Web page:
Back in the mid-1900s, Malaysia was still a very young nation, chugging steadily in the new age of relative peace and freedom from colonial powers. The country's economic growth increased in momentum between the 1960s and the late 1970s, in line with the so-called 'Asian Tiger' countries of East Asia. In this exciting climate, then-newly-elected Prime Minister Dr. Mahathir Mohamed had big plans for the nation. Inspired by Japan's success and the energetic rise of South Korea, Mahathir was eager to rapidly industrialize Malaysia into a fully developed economy. To reach this vision, he saw that a dependable and cheap supply of steel had to be available - giving impetus to the idea of forming a mega production plant in Malaysia's very own backyard.

Perwaja Steel iconic signboard

A large billboard in front of the plant.

The basic idea behind the project was to create an integrated steel production complex, complete with raw iron processing facilities and a full-scale steel casting mill. This steel plant was then to mass-produce crude / semi-finished long steel products. The operation would then emerge as a strategic upstream steel producer, supplying to mid & downstream manufacturers all over the country, and also exporting to international customers.

To ensure seamless reception of iron ore, the plant was to be located near a deep seaport. The Kemaman Port (then also known as Tanjung Berhala Port) was selected for the plant's site, as it was already being developed for a petroleum base. Its 18-meter-deep basin could accommodate vessels with a maximum draught (water level to bottom hull depth) of up to 16.4 meters - among the deepest port basins in the region. This factor, combined with adequate space provided by the turning basin, would enable cape-sized bulkers to dock very near to the plant.

East Wharf entrance near Perwaja Steel

East Wharf, one of the earliest major terminals in Kemaman Port.

Steelmaking was (and still is!) an extremely capital-heavy business. Being a cyclic industry by nature, steel commodity production is also known for its painful price fluctuations. Due to this, the private sector was slow to initiate any major ventures in this sector. Local producers were small and mostly relied on imported steel scraps for smelting production. This was despite the fact that Malaysia's economy had high steel demand for construction projects and other developments. The government was also in the midst of introducing another brainchild of Mahathir; Perusahaan Otomobil Nasional (Proton). This national car project was forecasted to generate demand for steel auto parts, another compelling reason for Malaysia to have its own highly functioning local steel industry.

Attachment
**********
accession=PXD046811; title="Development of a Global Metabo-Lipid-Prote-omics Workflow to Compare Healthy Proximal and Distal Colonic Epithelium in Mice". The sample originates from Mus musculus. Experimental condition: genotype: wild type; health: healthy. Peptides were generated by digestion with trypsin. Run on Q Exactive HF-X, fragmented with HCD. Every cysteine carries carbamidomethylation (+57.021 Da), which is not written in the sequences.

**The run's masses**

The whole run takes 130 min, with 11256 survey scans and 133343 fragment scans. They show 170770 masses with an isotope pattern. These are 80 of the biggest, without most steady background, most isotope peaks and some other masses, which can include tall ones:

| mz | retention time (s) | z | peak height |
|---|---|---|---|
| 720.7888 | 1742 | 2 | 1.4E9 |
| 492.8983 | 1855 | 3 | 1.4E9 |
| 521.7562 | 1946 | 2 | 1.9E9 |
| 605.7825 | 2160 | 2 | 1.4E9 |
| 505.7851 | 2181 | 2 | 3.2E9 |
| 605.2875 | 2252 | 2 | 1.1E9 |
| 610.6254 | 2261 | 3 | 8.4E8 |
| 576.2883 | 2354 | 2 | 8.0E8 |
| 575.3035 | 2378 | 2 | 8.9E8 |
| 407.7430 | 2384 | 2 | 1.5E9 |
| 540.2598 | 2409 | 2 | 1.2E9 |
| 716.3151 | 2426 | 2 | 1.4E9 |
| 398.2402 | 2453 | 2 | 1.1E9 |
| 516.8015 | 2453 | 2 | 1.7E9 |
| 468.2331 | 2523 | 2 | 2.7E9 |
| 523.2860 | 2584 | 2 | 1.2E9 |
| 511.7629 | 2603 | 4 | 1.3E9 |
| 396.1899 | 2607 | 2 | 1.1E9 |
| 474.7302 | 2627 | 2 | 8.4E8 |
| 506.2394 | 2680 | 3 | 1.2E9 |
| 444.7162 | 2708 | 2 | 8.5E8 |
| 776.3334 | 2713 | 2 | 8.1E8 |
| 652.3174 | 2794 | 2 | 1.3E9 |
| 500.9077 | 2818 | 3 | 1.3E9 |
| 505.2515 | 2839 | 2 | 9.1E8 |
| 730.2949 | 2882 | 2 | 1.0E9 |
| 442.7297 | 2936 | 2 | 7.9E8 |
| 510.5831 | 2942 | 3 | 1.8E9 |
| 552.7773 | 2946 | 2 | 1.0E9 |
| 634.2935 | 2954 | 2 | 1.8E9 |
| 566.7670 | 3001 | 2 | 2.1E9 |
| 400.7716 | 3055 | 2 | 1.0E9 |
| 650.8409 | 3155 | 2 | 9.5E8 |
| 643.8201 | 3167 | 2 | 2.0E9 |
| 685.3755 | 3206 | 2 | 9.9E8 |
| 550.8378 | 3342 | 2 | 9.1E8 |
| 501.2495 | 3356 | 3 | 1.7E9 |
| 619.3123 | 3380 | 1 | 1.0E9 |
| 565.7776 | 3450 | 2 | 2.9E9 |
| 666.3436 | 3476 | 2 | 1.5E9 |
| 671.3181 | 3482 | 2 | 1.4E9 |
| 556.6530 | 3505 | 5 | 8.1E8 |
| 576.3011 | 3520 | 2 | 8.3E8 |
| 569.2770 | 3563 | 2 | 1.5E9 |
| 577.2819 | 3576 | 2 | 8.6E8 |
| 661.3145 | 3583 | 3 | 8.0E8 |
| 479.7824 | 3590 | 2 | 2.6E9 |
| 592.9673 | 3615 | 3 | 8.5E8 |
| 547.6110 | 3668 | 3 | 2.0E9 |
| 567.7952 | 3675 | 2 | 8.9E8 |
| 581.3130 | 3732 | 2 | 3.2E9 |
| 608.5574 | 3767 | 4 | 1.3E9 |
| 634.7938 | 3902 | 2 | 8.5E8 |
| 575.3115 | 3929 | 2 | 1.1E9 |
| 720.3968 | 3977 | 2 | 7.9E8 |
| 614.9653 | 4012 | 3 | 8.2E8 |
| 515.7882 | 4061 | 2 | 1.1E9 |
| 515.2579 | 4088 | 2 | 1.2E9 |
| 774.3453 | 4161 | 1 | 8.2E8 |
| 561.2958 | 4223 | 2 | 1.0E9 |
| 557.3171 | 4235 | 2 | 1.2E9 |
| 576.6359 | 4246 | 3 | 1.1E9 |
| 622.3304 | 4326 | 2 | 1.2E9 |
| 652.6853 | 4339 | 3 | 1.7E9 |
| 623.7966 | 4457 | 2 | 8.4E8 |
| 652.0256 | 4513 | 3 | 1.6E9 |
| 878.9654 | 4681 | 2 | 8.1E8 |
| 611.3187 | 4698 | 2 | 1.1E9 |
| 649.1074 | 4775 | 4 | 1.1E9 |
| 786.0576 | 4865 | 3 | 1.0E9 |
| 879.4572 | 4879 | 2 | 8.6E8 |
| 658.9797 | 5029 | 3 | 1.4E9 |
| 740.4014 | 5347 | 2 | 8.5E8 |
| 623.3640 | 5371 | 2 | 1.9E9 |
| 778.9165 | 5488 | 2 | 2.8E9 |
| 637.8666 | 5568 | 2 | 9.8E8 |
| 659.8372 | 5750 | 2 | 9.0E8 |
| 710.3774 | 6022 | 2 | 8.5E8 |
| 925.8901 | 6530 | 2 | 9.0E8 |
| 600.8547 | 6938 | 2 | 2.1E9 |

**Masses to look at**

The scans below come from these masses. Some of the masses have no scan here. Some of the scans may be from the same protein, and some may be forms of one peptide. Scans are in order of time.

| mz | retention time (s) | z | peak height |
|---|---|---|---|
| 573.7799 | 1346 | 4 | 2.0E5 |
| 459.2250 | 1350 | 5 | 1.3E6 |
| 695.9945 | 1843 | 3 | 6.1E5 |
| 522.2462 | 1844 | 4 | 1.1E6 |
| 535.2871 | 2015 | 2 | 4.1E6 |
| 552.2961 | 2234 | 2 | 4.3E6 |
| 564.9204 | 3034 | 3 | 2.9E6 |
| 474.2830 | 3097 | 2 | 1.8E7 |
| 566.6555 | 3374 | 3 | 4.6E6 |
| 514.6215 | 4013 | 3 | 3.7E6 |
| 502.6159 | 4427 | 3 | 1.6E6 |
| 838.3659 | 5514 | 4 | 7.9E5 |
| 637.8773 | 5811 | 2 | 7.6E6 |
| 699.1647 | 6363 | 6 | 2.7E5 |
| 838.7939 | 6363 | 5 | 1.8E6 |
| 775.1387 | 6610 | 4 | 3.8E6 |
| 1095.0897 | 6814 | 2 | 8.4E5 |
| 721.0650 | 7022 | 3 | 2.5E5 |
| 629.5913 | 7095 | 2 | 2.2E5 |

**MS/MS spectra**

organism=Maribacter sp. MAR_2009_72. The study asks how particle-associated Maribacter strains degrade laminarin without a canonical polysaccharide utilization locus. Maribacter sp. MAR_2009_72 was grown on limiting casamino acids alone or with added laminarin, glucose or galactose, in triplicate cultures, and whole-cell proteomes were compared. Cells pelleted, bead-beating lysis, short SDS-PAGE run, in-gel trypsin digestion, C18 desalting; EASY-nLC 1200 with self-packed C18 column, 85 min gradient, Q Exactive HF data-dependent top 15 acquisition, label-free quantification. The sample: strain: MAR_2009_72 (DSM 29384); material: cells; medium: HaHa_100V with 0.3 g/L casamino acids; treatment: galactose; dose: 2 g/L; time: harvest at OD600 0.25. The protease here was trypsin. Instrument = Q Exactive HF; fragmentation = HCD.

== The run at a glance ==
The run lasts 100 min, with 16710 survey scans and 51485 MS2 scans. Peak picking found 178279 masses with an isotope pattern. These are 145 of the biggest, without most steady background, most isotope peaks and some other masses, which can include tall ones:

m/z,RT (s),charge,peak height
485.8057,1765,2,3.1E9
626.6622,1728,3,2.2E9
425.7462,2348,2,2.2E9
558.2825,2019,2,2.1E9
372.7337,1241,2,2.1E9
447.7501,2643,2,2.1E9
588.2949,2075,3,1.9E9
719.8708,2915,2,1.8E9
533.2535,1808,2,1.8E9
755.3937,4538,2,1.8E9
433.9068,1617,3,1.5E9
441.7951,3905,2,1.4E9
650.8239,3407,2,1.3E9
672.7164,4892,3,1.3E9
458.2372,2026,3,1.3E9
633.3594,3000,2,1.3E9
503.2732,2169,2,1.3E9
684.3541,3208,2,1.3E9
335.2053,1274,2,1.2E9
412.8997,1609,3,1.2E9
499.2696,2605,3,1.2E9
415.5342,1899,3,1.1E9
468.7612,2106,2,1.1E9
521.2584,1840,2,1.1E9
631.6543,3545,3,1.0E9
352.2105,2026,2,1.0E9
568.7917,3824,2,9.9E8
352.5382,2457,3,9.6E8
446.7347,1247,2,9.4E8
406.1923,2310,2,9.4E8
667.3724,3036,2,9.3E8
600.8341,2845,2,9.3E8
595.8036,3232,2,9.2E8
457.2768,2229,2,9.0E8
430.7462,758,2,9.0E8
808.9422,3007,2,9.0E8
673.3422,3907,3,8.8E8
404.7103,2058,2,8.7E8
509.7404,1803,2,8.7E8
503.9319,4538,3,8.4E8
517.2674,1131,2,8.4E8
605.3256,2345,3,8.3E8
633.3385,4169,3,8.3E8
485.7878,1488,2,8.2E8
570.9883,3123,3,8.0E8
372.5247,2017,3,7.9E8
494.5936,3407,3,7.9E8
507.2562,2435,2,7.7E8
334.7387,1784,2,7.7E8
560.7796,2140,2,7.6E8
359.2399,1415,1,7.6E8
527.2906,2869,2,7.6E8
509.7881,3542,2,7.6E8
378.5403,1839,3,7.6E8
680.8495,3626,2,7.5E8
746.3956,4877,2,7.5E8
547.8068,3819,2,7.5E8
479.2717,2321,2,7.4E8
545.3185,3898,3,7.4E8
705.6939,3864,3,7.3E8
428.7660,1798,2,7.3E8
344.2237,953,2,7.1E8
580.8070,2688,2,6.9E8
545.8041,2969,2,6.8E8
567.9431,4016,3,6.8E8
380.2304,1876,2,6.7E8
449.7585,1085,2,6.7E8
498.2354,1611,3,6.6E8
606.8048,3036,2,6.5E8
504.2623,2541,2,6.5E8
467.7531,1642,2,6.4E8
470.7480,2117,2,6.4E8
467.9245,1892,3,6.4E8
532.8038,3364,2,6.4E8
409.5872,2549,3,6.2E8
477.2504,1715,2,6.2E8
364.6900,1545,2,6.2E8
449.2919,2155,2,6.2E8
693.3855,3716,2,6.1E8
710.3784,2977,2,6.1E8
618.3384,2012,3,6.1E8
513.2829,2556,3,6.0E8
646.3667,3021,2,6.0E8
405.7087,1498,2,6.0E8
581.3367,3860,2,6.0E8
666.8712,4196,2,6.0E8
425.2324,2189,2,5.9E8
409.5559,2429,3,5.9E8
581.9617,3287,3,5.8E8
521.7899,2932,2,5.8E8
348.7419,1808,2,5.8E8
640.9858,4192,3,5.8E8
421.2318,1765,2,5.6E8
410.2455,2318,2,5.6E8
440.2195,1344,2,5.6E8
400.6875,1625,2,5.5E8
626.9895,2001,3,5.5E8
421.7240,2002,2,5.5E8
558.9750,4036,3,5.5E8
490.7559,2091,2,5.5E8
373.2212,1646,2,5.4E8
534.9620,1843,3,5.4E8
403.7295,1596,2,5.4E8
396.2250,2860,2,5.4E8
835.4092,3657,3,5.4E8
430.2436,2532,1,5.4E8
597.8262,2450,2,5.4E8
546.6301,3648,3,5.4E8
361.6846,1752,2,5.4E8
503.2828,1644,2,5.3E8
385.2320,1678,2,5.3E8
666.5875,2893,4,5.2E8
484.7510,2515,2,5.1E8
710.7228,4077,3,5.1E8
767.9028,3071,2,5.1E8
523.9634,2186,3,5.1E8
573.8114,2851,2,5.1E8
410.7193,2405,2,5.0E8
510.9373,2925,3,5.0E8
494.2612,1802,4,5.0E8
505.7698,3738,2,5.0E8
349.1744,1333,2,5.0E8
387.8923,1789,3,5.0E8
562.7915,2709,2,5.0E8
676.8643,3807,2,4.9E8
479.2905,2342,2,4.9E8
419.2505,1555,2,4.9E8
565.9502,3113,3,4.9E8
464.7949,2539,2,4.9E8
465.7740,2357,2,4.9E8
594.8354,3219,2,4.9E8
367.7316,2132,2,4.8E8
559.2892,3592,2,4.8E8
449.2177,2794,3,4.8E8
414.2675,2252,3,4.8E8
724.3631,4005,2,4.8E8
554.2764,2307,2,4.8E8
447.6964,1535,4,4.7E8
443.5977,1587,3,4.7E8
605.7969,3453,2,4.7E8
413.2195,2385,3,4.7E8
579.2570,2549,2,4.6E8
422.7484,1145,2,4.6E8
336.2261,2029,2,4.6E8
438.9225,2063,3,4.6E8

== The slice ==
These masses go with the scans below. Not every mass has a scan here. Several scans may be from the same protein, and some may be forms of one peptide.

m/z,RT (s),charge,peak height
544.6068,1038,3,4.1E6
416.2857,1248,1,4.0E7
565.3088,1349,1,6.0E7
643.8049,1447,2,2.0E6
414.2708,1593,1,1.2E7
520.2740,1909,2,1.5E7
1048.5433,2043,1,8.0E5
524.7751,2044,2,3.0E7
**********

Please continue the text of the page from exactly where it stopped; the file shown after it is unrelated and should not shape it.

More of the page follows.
With all this ongoing and future development, Perwaja Terengganu Sdn Bhd was eagerly set up in 1982 - the very same year Proton was green-lit by the Malaysian cabinet. Perwaja Terengganu was incorporated with a capital investment of around RM1.2 billion, with a big portion of the fund financed by the Export-Import Bank of Japan. The company was structured as a joint venture between the state-owned Heavy Industries Corporation of Malaysia Berhad (HICOM) (51%), Japanese company Nippon Steel (30%), and the Terengganu State Government (19%). It's worth noting that HICOM was also to become the biggest stakeholder in the upcoming Proton project, indicating a larger plan for cross-industry integration. With this arrangement, an integrated steel processing plant was built in Kemaman, Terengganu.

Pipeline near Perwaja Steel

Conveyor belts used to run parallel to these pipes until the East Wharf, connecting the plant directly to the berth.

An aspect of Perwaja's plant that made it stand out was the use of 'direct reduction' in processing iron ore, a technology that was still commercially novel at the time. This method enables the ore to be heated just below the melting point - in the presence of special 'reduction gases', effectively deoxygenating the iron oxide (iron ore), and transforming it into a low-carbon type of metallic iron; called Direct Reduced Iron (DRI). Nicknamed 'sponge iron' for its porous nature, DRI is known to be more consistent in chemical composition and easier to melt in the following casting stage compared to 'pig iron' produced via conventional blast furnace smelting.

After the reduction process, the DRI produced could then be lumped together with scrap metal in electric arc furnaces, creating a mix of molten metal. The material is then moved via transfer ladles to casting machines to form crude steel products. This chain of work is commonly referred to as the Direct Reduction - Electric Furnace (DR-EF) process.